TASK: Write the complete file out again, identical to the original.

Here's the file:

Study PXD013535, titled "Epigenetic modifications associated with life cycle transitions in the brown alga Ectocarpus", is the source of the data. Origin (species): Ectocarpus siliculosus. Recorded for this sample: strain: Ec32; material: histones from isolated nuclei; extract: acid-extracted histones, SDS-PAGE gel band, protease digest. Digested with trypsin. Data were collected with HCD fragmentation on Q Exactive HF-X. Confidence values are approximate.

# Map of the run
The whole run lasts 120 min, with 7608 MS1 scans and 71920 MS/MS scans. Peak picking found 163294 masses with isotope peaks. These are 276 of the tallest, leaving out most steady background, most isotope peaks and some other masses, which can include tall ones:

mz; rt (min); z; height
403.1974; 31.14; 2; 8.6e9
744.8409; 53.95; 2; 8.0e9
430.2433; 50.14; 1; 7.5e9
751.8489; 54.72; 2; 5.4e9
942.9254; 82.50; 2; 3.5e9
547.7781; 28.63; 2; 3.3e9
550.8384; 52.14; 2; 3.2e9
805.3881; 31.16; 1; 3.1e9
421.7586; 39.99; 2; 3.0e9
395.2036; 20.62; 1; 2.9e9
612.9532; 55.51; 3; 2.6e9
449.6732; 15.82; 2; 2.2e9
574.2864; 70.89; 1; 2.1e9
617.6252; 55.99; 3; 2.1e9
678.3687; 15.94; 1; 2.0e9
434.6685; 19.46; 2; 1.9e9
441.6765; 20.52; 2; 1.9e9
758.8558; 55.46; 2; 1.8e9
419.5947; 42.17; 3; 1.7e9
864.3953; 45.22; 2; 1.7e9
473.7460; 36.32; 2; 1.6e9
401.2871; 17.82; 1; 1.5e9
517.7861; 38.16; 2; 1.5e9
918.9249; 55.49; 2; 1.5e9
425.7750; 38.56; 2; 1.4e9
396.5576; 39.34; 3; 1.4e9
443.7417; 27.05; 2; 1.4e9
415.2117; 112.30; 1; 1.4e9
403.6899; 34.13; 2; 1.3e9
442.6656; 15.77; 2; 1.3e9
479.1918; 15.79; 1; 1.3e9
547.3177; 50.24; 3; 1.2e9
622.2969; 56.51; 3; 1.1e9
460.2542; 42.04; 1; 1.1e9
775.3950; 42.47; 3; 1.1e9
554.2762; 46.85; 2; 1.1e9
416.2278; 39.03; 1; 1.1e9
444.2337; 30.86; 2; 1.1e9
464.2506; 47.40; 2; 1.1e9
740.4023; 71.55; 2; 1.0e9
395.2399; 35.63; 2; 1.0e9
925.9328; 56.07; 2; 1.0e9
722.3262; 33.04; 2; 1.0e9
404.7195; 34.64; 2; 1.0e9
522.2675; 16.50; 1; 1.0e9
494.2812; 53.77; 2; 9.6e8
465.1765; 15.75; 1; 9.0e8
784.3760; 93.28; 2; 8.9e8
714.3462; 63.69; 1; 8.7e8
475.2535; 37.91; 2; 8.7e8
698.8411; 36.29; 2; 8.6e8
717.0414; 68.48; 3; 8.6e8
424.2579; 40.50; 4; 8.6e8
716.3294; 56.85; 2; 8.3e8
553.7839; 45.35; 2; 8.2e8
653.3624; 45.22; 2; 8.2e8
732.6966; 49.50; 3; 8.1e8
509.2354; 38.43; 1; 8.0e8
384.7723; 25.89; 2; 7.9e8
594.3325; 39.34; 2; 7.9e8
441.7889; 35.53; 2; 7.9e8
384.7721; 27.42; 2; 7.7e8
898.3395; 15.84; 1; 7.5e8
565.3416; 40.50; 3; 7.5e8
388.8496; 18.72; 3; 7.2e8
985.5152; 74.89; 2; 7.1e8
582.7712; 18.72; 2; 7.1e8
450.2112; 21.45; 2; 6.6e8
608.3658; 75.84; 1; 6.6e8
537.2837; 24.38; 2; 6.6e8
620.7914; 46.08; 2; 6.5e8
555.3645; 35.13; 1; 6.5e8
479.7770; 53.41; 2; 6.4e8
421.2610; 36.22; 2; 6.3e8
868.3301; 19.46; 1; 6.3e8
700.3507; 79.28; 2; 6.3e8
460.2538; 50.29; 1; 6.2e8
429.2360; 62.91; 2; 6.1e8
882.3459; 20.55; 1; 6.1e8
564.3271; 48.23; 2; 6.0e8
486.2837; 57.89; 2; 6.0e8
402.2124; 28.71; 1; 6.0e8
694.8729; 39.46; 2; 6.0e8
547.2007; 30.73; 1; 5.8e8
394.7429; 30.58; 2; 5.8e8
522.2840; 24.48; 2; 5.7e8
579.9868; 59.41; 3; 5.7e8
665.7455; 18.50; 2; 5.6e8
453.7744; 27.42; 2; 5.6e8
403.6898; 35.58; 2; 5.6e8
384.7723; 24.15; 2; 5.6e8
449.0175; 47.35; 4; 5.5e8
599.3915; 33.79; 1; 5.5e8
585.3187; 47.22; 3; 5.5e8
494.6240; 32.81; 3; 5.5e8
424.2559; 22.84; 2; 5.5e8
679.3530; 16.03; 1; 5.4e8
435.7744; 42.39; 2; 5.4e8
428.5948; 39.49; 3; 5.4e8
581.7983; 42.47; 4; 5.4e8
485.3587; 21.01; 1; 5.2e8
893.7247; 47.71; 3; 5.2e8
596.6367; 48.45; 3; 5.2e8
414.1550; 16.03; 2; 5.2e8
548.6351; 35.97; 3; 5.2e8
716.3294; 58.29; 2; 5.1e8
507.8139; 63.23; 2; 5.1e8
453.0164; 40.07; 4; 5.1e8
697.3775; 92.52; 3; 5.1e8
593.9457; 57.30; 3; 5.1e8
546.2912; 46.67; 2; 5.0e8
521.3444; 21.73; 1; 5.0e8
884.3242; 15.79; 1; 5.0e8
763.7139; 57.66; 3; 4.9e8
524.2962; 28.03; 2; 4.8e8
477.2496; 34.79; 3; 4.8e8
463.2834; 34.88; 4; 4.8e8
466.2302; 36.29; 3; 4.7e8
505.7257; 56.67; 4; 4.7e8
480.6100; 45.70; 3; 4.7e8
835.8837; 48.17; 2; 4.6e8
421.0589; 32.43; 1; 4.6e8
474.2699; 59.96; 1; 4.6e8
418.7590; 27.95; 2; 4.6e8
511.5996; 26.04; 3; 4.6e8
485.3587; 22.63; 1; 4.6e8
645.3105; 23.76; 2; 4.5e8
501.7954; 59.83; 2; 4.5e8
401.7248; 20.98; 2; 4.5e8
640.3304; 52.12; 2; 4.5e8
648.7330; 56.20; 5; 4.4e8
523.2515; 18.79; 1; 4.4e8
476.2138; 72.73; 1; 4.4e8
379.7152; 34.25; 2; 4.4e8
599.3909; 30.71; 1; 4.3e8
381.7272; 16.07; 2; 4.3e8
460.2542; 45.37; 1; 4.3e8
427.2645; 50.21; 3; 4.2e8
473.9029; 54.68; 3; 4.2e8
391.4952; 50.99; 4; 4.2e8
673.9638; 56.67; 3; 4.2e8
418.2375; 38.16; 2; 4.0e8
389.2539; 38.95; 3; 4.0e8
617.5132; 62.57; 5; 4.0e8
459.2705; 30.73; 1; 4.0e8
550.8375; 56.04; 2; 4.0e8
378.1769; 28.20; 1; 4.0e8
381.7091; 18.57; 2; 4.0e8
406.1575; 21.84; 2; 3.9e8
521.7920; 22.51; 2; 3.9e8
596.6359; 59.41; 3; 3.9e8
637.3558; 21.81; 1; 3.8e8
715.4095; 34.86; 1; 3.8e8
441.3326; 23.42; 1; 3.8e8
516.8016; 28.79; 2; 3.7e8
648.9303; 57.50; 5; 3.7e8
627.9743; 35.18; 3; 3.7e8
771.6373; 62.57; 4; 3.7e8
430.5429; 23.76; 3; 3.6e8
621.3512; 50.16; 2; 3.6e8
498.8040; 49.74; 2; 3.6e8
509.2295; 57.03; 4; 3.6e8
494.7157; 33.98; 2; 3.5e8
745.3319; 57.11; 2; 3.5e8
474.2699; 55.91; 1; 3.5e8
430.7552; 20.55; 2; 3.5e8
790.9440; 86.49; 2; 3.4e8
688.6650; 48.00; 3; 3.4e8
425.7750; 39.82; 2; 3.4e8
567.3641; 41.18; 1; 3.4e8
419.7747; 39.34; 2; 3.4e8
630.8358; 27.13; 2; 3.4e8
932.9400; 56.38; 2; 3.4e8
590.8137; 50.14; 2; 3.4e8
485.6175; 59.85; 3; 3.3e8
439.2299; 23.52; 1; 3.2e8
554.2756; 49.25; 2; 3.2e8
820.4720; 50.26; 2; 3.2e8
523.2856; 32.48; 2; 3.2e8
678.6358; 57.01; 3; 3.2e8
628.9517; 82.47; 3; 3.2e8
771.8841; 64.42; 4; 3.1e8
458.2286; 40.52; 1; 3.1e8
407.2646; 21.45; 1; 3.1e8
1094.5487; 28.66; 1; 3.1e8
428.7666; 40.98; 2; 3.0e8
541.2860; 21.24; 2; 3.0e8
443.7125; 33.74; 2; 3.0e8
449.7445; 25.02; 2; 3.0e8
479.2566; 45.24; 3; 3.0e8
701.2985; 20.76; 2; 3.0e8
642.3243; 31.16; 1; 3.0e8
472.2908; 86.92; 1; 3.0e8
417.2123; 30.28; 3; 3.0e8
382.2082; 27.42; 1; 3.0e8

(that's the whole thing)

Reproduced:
Study PXD013535, titled "Epigenetic modifications associated with life cycle transitions in the brown alga Ectocarpus", is the source of the data. Origin (species): Ectocarpus siliculosus. Recorded for this sample: strain: Ec32; material: histones from isolated nuclei; extract: acid-extracted histones, SDS-PAGE gel band, protease digest. Digested with trypsin. Data were collected with HCD fragmentation on Q Exactive HF-X. Confidence values are approximate.

# Map of the run
The whole run lasts 120 min, with 7608 MS1 scans and 71920 MS/MS scans. Peak picking found 163294 masses with isotope peaks. These are 276 of the tallest, leaving out most steady background, most isotope peaks and some other masses, which can include tall ones:

mz; rt (min); z; height
403.1974; 31.14; 2; 8.6e9
744.8409; 53.95; 2; 8.0e9
430.2433; 50.14; 1; 7.5e9
751.8489; 54.72; 2; 5.4e9
942.9254; 82.50; 2; 3.5e9
547.7781; 28.63; 2; 3.3e9
550.8384; 52.14; 2; 3.2e9
805.3881; 31.16; 1; 3.1e9
421.7586; 39.99; 2; 3.0e9
395.2036; 20.62; 1; 2.9e9
612.9532; 55.51; 3; 2.6e9
449.6732; 15.82; 2; 2.2e9
574.2864; 70.89; 1; 2.1e9
617.6252; 55.99; 3; 2.1e9
678.3687; 15.94; 1; 2.0e9
434.6685; 19.46; 2; 1.9e9
441.6765; 20.52; 2; 1.9e9
758.8558; 55.46; 2; 1.8e9
419.5947; 42.17; 3; 1.7e9
864.3953; 45.22; 2; 1.7e9
473.7460; 36.32; 2; 1.6e9
401.2871; 17.82; 1; 1.5e9
517.7861; 38.16; 2; 1.5e9
918.9249; 55.49; 2; 1.5e9
425.7750; 38.56; 2; 1.4e9
396.5576; 39.34; 3; 1.4e9
443.7417; 27.05; 2; 1.4e9
415.2117; 112.30; 1; 1.4e9
403.6899; 34.13; 2; 1.3e9
442.6656; 15.77; 2; 1.3e9
479.1918; 15.79; 1; 1.3e9
547.3177; 50.24; 3; 1.2e9
622.2969; 56.51; 3; 1.1e9
460.2542; 42.04; 1; 1.1e9
775.3950; 42.47; 3; 1.1e9
554.2762; 46.85; 2; 1.1e9
416.2278; 39.03; 1; 1.1e9
444.2337; 30.86; 2; 1.1e9
464.2506; 47.40; 2; 1.1e9
740.4023; 71.55; 2; 1.0e9
395.2399; 35.63; 2; 1.0e9
925.9328; 56.07; 2; 1.0e9
722.3262; 33.04; 2; 1.0e9
404.7195; 34.64; 2; 1.0e9
522.2675; 16.50; 1; 1.0e9
494.2812; 53.77; 2; 9.6e8
465.1765; 15.75; 1; 9.0e8
784.3760; 93.28; 2; 8.9e8
714.3462; 63.69; 1; 8.7e8
475.2535; 37.91; 2; 8.7e8
698.8411; 36.29; 2; 8.6e8
717.0414; 68.48; 3; 8.6e8
424.2579; 40.50; 4; 8.6e8
716.3294; 56.85; 2; 8.3e8
553.7839; 45.35; 2; 8.2e8
653.3624; 45.22; 2; 8.2e8
732.6966; 49.50; 3; 8.1e8
509.2354; 38.43; 1; 8.0e8
384.7723; 25.89; 2; 7.9e8
594.3325; 39.34; 2; 7.9e8
441.7889; 35.53; 2; 7.9e8
384.7721; 27.42; 2; 7.7e8
898.3395; 15.84; 1; 7.5e8
565.3416; 40.50; 3; 7.5e8
388.8496; 18.72; 3; 7.2e8
985.5152; 74.89; 2; 7.1e8
582.7712; 18.72; 2; 7.1e8
450.2112; 21.45; 2; 6.6e8
608.3658; 75.84; 1; 6.6e8
537.2837; 24.38; 2; 6.6e8
620.7914; 46.08; 2; 6.5e8
555.3645; 35.13; 1; 6.5e8
479.7770; 53.41; 2; 6.4e8
421.2610; 36.22; 2; 6.3e8
868.3301; 19.46; 1; 6.3e8
700.3507; 79.28; 2; 6.3e8
460.2538; 50.29; 1; 6.2e8
429.2360; 62.91; 2; 6.1e8
882.3459; 20.55; 1; 6.1e8
564.3271; 48.23; 2; 6.0e8
486.2837; 57.89; 2; 6.0e8
402.2124; 28.71; 1; 6.0e8
694.8729; 39.46; 2; 6.0e8
547.2007; 30.73; 1; 5.8e8
394.7429; 30.58; 2; 5.8e8
522.2840; 24.48; 2; 5.7e8
579.9868; 59.41; 3; 5.7e8
665.7455; 18.50; 2; 5.6e8
453.7744; 27.42; 2; 5.6e8
403.6898; 35.58; 2; 5.6e8
384.7723; 24.15; 2; 5.6e8
449.0175; 47.35; 4; 5.5e8
599.3915; 33.79; 1; 5.5e8
585.3187; 47.22; 3; 5.5e8
494.6240; 32.81; 3; 5.5e8
424.2559; 22.84; 2; 5.5e8
679.3530; 16.03; 1; 5.4e8
435.7744; 42.39; 2; 5.4e8
428.5948; 39.49; 3; 5.4e8
581.7983; 42.47; 4; 5.4e8
485.3587; 21.01; 1; 5.2e8
893.7247; 47.71; 3; 5.2e8
596.6367; 48.45; 3; 5.2e8
414.1550; 16.03; 2; 5.2e8
548.6351; 35.97; 3; 5.2e8
716.3294; 58.29; 2; 5.1e8
507.8139; 63.23; 2; 5.1e8
453.0164; 40.07; 4; 5.1e8
697.3775; 92.52; 3; 5.1e8
593.9457; 57.30; 3; 5.1e8
546.2912; 46.67; 2; 5.0e8
521.3444; 21.73; 1; 5.0e8
884.3242; 15.79; 1; 5.0e8
763.7139; 57.66; 3; 4.9e8
524.2962; 28.03; 2; 4.8e8
477.2496; 34.79; 3; 4.8e8
463.2834; 34.88; 4; 4.8e8
466.2302; 36.29; 3; 4.7e8
505.7257; 56.67; 4; 4.7e8
480.6100; 45.70; 3; 4.7e8
835.8837; 48.17; 2; 4.6e8
421.0589; 32.43; 1; 4.6e8
474.2699; 59.96; 1; 4.6e8
418.7590; 27.95; 2; 4.6e8
511.5996; 26.04; 3; 4.6e8
485.3587; 22.63; 1; 4.6e8
645.3105; 23.76; 2; 4.5e8
501.7954; 59.83; 2; 4.5e8
401.7248; 20.98; 2; 4.5e8
640.3304; 52.12; 2; 4.5e8
648.7330; 56.20; 5; 4.4e8
523.2515; 18.79; 1; 4.4e8
476.2138; 72.73; 1; 4.4e8
379.7152; 34.25; 2; 4.4e8
599.3909; 30.71; 1; 4.3e8
381.7272; 16.07; 2; 4.3e8
460.2542; 45.37; 1; 4.3e8
427.2645; 50.21; 3; 4.2e8
473.9029; 54.68; 3; 4.2e8
391.4952; 50.99; 4; 4.2e8
673.9638; 56.67; 3; 4.2e8
418.2375; 38.16; 2; 4.0e8
389.2539; 38.95; 3; 4.0e8
617.5132; 62.57; 5; 4.0e8
459.2705; 30.73; 1; 4.0e8
550.8375; 56.04; 2; 4.0e8
378.1769; 28.20; 1; 4.0e8
381.7091; 18.57; 2; 4.0e8
406.1575; 21.84; 2; 3.9e8
521.7920; 22.51; 2; 3.9e8
596.6359; 59.41; 3; 3.9e8
637.3558; 21.81; 1; 3.8e8
715.4095; 34.86; 1; 3.8e8
441.3326; 23.42; 1; 3.8e8
516.8016; 28.79; 2; 3.7e8
648.9303; 57.50; 5; 3.7e8
627.9743; 35.18; 3; 3.7e8
771.6373; 62.57; 4; 3.7e8
430.5429; 23.76; 3; 3.6e8
621.3512; 50.16; 2; 3.6e8
498.8040; 49.74; 2; 3.6e8
509.2295; 57.03; 4; 3.6e8
494.7157; 33.98; 2; 3.5e8
745.3319; 57.11; 2; 3.5e8
474.2699; 55.91; 1; 3.5e8
430.7552; 20.55; 2; 3.5e8
790.9440; 86.49; 2; 3.4e8
688.6650; 48.00; 3; 3.4e8
425.7750; 39.82; 2; 3.4e8
567.3641; 41.18; 1; 3.4e8
419.7747; 39.34; 2; 3.4e8
630.8358; 27.13; 2; 3.4e8
932.9400; 56.38; 2; 3.4e8
590.8137; 50.14; 2; 3.4e8
485.6175; 59.85; 3; 3.3e8
439.2299; 23.52; 1; 3.2e8
554.2756; 49.25; 2; 3.2e8
820.4720; 50.26; 2; 3.2e8
523.2856; 32.48; 2; 3.2e8
678.6358; 57.01; 3; 3.2e8
628.9517; 82.47; 3; 3.2e8
771.8841; 64.42; 4; 3.1e8
458.2286; 40.52; 1; 3.1e8
407.2646; 21.45; 1; 3.1e8
1094.5487; 28.66; 1; 3.1e8
428.7666; 40.98; 2; 3.0e8
541.2860; 21.24; 2; 3.0e8
443.7125; 33.74; 2; 3.0e8
449.7445; 25.02; 2; 3.0e8
479.2566; 45.24; 3; 3.0e8
701.2985; 20.76; 2; 3.0e8
642.3243; 31.16; 1; 3.0e8
472.2908; 86.92; 1; 3.0e8
417.2123; 30.28; 3; 3.0e8
382.2082; 27.42; 1; 3.0e8